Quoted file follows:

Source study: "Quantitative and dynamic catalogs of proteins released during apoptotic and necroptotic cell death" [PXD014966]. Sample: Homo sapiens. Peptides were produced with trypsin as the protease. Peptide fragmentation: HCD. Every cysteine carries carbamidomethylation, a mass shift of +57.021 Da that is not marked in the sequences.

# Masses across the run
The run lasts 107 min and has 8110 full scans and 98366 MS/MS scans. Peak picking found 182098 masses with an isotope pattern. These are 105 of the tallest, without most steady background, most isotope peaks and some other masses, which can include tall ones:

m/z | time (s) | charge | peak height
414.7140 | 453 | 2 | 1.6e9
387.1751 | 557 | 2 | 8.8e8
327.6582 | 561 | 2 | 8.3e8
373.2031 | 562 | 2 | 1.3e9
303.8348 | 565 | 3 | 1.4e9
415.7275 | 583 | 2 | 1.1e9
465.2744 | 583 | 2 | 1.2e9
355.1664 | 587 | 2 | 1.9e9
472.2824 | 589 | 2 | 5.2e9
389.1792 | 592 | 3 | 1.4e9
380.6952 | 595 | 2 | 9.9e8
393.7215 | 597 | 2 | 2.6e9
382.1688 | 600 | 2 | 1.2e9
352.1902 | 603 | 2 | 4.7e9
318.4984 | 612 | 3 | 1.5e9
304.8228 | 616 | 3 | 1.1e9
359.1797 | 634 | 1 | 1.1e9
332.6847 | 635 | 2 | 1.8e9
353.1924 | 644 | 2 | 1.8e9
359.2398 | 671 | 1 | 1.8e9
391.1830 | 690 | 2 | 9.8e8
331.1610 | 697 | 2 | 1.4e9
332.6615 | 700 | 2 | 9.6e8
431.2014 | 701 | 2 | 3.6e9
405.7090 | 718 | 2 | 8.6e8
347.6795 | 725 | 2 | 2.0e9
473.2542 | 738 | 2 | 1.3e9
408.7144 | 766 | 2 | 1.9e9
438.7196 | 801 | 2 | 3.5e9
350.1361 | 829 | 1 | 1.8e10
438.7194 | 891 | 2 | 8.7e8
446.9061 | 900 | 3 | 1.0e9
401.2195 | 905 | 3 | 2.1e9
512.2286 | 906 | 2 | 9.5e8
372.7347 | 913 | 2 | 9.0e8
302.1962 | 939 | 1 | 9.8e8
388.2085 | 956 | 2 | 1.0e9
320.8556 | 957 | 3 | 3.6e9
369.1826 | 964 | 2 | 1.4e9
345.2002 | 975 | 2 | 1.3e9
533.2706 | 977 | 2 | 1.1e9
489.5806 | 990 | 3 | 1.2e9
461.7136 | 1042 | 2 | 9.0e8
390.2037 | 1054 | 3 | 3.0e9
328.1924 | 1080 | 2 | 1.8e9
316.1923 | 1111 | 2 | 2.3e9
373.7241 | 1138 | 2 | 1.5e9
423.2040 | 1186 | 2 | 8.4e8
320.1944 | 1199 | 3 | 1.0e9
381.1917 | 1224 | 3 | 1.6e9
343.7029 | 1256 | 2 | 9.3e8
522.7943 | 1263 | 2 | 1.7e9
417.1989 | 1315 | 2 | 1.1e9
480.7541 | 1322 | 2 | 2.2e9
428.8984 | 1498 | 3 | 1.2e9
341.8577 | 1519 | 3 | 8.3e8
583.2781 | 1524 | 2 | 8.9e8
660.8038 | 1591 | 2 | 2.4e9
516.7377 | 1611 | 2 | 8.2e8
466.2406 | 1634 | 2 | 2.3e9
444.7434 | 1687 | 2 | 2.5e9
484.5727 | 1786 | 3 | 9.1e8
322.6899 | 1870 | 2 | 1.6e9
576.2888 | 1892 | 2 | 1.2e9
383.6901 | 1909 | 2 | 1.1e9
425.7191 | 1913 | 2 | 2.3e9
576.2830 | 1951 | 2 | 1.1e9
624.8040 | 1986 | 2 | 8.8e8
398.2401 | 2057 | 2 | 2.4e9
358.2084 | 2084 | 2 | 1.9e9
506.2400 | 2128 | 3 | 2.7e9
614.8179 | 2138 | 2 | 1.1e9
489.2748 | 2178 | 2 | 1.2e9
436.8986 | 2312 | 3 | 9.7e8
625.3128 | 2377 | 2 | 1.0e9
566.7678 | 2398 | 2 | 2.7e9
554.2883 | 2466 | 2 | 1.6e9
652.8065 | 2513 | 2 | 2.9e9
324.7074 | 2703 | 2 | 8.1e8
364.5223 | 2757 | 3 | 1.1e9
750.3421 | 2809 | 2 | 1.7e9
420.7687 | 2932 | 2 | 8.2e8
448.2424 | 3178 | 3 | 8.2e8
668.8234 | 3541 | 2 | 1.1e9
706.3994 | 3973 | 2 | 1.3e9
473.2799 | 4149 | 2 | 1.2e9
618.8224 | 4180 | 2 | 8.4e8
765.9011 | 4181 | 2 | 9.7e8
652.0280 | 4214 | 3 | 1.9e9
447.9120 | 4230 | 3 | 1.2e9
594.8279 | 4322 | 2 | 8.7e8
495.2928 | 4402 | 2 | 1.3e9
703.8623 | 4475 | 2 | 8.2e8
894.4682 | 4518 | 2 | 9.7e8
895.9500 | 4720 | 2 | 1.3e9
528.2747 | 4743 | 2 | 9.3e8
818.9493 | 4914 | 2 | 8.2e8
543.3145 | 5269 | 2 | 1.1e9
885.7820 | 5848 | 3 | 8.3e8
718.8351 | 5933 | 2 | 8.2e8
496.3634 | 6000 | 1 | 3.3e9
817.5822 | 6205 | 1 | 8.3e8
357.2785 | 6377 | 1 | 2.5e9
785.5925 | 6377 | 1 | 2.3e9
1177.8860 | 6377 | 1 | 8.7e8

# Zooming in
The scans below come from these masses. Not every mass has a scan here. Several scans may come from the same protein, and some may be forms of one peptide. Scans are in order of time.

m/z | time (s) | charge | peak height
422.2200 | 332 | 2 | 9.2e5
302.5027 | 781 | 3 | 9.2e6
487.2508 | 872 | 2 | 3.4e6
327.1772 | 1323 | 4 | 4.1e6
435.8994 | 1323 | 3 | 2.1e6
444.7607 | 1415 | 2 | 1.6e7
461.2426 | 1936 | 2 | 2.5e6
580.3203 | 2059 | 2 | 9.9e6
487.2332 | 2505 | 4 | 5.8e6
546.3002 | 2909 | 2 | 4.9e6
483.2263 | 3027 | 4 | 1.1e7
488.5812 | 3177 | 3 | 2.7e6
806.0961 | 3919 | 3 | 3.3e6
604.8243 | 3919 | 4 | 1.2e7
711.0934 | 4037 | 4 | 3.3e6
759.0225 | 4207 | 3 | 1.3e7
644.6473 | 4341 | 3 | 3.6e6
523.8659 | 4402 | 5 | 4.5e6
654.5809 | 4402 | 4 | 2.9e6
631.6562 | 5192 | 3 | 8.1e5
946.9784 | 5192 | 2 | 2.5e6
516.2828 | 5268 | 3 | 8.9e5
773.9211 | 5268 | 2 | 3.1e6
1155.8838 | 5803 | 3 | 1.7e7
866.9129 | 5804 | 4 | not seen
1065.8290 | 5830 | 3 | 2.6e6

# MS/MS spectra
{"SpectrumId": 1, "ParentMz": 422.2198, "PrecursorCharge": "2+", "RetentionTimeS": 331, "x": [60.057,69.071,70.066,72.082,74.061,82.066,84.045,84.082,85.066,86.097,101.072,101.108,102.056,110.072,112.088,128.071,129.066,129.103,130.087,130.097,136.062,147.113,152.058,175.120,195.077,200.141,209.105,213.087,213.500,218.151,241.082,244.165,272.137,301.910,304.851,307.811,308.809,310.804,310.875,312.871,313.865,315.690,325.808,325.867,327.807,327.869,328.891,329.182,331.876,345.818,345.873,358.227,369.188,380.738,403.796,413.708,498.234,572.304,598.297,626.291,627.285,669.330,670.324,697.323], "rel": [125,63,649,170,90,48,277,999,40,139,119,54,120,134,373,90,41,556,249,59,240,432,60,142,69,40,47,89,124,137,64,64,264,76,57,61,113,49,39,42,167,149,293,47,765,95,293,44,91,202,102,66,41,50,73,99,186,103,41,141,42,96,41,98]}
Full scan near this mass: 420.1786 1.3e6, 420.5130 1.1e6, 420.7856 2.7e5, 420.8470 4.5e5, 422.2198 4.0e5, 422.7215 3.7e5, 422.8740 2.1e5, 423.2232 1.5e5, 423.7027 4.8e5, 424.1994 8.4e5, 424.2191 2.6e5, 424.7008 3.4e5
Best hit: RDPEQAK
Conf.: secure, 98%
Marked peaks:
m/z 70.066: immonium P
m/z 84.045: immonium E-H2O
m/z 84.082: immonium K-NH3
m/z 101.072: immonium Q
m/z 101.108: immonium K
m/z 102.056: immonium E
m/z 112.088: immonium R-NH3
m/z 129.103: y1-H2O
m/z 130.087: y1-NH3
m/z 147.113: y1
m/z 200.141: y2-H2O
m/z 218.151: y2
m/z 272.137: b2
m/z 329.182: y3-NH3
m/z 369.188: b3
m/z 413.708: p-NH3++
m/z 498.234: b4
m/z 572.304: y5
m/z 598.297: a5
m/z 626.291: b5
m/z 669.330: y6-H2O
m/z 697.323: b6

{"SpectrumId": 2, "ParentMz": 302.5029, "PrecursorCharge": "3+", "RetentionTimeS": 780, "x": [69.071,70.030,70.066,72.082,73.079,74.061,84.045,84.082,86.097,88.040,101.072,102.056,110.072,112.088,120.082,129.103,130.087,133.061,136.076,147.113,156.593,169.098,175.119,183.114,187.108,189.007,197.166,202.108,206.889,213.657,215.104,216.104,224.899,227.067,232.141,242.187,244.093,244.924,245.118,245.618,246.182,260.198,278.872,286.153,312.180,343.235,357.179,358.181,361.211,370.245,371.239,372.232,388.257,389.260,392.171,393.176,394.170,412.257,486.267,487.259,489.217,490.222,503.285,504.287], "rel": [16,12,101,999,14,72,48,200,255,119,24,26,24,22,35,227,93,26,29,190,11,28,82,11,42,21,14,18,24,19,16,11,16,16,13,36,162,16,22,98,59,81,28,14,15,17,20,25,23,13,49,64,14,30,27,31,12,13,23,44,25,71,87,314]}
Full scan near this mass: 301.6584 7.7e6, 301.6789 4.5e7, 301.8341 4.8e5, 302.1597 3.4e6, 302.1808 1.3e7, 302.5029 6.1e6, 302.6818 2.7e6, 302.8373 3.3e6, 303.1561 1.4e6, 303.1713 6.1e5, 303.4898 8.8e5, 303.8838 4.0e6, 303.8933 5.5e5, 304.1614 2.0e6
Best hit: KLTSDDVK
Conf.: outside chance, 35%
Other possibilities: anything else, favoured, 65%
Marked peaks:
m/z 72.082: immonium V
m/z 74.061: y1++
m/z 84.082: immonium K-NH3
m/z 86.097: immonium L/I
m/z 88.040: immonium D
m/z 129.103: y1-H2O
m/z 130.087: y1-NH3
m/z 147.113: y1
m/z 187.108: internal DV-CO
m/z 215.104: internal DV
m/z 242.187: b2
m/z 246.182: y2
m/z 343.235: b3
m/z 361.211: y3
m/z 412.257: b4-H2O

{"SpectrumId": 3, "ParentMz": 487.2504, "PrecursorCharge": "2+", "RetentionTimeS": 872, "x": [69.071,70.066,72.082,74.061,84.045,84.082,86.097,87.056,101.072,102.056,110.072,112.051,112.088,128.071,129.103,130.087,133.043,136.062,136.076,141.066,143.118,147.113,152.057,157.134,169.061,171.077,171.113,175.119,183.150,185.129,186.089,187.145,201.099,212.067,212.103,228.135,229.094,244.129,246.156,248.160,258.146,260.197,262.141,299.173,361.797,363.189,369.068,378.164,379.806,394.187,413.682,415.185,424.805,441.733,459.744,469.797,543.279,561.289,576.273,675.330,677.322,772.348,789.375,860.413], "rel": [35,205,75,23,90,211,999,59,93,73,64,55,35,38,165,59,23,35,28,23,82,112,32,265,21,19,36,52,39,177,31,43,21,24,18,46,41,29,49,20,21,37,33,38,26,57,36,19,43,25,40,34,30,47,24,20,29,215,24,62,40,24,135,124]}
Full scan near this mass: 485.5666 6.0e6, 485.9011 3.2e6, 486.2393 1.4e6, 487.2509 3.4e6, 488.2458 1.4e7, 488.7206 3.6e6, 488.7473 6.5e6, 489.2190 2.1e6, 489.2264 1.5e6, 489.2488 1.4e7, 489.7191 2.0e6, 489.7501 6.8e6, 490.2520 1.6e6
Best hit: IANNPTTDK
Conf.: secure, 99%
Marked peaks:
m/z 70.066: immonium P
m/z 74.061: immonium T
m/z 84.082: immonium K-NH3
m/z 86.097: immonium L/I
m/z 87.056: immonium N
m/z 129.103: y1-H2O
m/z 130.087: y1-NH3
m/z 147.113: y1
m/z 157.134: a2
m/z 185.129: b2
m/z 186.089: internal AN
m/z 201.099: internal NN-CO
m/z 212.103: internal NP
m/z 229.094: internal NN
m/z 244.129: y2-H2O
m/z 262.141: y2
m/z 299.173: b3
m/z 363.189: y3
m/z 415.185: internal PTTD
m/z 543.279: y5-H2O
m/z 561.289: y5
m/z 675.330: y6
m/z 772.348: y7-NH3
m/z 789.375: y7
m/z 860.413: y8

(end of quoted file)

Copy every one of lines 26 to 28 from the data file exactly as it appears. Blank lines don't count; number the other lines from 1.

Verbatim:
331.1610 | 697 | 2 | 1.4e9
332.6615 | 700 | 2 | 9.6e8
431.2014 | 701 | 2 | 3.6e9